It was the year of 2006, and I had just moved to NYC for the first time. Well, “moved” may be a bit of a stretch, but I had taken a leave of absence from photography college, only a short while after visiting the city for the first time, to come back and explore the creative scene for a few months with a co-student and friend, Christina. Two months may not qualify as actual full-on residency, but I felt like I was doing it. For real.
Living abroad was not unfamiliar to me. I had previously skipped off to London after dropping out of high school at the age of 18, and re-locating seemed effortless. After all, I had a Chelsea address! Even if said address was defined as a shared pull-out in a no more than 55 Sq ft space, separated from the rest of the apartment by a curtain. Oh, and did I mention the three-legged cat? So New York…
One afternoon, you know, one of those lazy - warm but not too warm - October days where the city is sizzling with post-summer-my-troubles-seem-so-far-away-bliss, I took a walk through the East Village. Walking was, and still is to this day, one of my biggest pleasures. Music in the headphones, sunglasses serve as a shield from the curious looks of strangers - after all, we are New Yorkers - stride after stride.
I stopped by one of those treasure bins outside a book store, stacked to the rim with used volumes, just waiting for their next owner. Not unlike rescue kittens. Growing up, my parents were passionate readers and collectors, and even if money were oftentimes tight, the acquisition of literature was a constant priority. Circumstances caused us to move around quite a bit in the early years of me and my brother’s lives, but where ever we set up camp, wall-to-ceiling book shelves would dominate almost every room.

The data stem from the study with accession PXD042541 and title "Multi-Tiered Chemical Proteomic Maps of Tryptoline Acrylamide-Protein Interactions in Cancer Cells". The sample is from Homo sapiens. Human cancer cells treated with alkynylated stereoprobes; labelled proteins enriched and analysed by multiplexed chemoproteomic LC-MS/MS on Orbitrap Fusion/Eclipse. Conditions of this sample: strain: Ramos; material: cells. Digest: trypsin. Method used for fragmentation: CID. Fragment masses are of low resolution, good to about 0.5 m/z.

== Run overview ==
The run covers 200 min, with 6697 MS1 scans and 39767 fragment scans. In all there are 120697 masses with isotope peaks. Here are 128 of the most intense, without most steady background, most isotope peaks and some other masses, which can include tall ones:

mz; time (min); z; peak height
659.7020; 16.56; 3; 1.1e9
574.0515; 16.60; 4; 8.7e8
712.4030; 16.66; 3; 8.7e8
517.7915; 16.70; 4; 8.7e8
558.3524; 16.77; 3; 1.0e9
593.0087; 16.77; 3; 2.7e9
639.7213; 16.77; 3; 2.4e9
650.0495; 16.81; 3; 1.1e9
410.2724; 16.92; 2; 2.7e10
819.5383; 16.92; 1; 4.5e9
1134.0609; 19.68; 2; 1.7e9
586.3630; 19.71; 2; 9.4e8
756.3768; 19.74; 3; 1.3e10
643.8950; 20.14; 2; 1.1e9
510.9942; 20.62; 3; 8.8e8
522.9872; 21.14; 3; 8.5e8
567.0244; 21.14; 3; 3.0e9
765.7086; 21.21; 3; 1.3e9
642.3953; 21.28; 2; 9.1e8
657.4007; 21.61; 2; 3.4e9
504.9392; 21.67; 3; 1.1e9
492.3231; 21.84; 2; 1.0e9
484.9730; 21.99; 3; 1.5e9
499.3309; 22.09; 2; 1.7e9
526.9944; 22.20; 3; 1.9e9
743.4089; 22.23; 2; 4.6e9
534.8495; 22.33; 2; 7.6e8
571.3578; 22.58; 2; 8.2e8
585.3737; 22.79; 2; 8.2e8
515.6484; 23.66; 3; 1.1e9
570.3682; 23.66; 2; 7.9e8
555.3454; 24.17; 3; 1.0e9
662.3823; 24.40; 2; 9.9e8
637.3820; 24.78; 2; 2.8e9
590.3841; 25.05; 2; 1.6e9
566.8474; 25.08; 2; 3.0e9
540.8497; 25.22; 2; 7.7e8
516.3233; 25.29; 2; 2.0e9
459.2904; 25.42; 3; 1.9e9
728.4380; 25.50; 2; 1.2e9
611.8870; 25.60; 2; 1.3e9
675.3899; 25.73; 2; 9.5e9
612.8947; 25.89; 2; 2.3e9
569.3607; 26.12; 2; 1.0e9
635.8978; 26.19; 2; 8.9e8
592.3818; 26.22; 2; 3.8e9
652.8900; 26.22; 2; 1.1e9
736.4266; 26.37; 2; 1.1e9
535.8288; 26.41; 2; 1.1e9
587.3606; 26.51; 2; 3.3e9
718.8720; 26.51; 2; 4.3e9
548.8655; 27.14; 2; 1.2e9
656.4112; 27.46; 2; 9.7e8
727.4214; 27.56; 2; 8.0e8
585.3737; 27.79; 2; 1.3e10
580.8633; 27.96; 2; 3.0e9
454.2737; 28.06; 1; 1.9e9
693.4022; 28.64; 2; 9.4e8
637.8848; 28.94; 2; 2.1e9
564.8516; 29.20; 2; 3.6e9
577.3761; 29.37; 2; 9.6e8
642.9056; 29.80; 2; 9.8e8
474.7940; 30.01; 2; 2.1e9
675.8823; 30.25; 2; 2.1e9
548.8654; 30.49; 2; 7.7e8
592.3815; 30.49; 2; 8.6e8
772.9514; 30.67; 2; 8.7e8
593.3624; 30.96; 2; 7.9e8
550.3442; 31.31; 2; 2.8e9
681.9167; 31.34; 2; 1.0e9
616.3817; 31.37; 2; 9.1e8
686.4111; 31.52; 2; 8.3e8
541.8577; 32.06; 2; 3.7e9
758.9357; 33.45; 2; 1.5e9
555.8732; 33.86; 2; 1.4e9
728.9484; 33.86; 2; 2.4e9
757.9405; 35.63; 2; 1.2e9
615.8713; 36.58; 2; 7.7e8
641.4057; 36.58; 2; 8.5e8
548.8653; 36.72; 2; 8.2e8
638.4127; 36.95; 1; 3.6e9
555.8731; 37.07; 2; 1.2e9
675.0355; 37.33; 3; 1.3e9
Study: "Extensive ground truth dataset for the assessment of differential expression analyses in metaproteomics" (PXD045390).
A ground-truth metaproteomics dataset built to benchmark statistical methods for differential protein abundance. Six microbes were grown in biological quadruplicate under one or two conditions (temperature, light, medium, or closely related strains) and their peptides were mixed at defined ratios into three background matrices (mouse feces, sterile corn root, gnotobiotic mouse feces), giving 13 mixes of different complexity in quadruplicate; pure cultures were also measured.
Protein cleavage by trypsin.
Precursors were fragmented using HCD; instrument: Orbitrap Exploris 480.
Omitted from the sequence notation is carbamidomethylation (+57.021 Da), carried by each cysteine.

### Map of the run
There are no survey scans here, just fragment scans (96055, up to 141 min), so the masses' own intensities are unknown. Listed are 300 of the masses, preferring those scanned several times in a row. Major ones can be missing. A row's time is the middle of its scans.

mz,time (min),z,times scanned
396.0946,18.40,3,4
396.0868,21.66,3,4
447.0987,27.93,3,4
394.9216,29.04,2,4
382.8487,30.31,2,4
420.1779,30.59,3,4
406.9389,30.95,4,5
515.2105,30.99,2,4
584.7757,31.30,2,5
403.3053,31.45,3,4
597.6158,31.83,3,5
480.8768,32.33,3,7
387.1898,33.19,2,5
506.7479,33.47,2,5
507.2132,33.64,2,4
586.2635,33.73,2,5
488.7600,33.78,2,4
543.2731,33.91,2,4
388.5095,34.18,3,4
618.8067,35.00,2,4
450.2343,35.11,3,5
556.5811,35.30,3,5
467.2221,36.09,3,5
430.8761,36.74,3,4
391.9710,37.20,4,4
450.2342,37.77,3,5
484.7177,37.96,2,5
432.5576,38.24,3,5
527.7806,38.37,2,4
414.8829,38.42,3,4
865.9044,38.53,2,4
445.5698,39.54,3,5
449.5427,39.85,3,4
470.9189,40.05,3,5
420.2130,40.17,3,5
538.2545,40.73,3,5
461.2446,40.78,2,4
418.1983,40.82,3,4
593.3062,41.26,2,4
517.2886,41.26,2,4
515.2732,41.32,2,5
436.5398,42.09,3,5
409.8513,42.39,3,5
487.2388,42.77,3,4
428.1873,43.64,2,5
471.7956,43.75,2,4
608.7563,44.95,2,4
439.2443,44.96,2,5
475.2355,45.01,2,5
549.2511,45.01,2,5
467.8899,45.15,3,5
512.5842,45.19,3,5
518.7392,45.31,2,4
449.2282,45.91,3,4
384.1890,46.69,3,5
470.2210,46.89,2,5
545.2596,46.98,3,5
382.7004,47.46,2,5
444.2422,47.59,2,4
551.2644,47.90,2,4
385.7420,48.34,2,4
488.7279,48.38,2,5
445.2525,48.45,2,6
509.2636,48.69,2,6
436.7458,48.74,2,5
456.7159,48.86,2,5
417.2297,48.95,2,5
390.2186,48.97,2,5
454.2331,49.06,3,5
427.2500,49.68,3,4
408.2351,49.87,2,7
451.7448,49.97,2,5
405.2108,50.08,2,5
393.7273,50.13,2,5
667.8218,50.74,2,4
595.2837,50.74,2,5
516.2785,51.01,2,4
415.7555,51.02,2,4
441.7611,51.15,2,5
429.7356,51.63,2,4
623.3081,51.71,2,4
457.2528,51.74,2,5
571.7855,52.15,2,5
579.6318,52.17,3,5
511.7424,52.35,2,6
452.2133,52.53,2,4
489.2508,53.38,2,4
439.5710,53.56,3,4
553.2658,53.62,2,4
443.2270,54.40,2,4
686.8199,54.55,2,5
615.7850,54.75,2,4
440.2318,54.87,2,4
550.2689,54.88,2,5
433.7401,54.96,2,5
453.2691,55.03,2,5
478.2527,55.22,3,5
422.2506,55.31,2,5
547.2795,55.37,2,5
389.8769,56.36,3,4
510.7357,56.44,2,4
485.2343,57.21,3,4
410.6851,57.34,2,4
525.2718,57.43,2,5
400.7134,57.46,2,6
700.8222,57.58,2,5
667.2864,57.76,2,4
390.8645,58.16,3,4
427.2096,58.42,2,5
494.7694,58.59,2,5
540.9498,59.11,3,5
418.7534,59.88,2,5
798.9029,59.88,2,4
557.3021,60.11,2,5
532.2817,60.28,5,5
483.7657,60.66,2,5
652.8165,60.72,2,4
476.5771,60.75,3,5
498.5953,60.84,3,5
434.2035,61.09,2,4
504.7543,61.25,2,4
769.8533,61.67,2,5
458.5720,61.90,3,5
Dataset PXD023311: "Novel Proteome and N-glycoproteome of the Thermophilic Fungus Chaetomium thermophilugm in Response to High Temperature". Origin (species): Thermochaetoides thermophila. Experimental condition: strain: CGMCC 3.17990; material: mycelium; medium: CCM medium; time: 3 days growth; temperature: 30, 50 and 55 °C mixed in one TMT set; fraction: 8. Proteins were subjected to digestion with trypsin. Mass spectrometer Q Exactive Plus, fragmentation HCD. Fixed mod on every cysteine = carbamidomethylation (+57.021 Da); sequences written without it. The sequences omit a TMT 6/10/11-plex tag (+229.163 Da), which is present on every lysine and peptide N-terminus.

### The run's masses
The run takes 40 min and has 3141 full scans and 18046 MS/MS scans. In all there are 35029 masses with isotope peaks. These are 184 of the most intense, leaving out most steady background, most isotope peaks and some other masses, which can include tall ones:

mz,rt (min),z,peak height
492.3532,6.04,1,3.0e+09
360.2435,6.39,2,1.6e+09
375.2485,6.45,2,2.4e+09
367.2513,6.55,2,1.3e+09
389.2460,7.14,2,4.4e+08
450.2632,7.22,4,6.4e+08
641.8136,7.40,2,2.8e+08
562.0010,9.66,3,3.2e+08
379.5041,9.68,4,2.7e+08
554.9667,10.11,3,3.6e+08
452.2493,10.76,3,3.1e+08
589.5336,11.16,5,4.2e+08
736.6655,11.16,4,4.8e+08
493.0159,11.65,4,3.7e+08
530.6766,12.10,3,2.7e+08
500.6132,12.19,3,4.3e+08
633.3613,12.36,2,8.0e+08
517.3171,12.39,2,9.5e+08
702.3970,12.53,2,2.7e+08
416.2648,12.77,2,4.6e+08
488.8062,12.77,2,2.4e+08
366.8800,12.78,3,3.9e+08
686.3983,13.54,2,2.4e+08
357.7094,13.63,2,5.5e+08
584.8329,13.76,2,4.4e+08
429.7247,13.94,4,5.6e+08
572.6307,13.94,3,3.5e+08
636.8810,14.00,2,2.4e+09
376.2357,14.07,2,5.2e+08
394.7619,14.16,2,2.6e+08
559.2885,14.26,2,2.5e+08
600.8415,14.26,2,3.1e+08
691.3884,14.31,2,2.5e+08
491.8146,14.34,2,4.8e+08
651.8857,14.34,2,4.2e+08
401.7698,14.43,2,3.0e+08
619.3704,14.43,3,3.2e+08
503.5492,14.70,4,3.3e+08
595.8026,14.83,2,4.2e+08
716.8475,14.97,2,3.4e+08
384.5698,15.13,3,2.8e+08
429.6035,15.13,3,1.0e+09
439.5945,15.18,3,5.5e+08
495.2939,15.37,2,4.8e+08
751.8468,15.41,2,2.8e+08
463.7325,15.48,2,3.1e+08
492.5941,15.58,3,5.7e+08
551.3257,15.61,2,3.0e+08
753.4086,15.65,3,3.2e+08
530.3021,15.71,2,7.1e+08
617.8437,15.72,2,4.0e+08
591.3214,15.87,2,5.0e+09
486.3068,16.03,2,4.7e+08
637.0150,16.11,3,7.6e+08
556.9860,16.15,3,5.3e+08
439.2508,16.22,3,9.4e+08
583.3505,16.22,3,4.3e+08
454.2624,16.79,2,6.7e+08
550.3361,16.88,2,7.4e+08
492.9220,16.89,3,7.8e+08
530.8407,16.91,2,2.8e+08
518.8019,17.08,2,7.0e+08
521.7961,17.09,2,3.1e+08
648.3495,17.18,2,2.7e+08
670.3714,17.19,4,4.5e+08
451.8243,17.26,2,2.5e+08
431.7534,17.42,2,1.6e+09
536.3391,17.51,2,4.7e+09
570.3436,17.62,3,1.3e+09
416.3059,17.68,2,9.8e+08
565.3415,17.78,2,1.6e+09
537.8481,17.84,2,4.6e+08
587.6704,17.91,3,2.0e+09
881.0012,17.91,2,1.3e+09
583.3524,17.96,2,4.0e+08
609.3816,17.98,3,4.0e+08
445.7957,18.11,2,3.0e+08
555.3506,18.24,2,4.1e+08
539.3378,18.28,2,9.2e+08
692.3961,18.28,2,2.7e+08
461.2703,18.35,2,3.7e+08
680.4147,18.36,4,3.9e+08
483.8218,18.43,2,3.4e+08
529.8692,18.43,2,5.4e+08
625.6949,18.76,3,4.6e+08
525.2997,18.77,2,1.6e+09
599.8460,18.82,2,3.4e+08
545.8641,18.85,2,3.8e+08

I was an introvert kid, too much up in my own head, and I remember spending day in and day out lounging in front of those towering mountains of books. Too young to understand even a fraction, I would still tirelessly read and memorize all the titles, honing a deep fascination with words and the impact they can have on a young, uncompromised mind.
Years later in NYC, I picked up a warn, stained copy of What I Loved by Siri Hustvedt, mysteriously drawn to that particular cover among all the other homeless ones. At the time I had never read anything by her. I knew the works of her husband Paul Auster by heart, having actually co-hosted a sparsely attended workshop about the symbolisms of his authorship years earlier, but was only familiar with her from the references encountered in his literature (relationship goals, much)? Now they co-inhabit the top-spot on my list of favorites authors.
I’m not a big believer in “meant-to-be”. For the most parts I believe we create - and are responsible for - our own fate and path in life. But none the less, sometimes small miracles occur - somewhere in The East village. “What soulless individual would ever part with this gem”? I asked myself. Who cares? One person's trash is another one's treasure. What I Loved was there for me to pick up that day, to start reading while wrapping up my stay, and to finish back in Denmark - homesick for NYC and dead set that one day I would build a life there. Now I do, and perhaps finding this book has something to do with it, perhaps not. Regardless, I have read it probably 17 times and counting, it is with me while I’m trotting the same streets as Leo, Erica, Bill, Violet, Mark, and Matthew did, and it’s the gift I bestow most frequently upon the people that I - myself - love.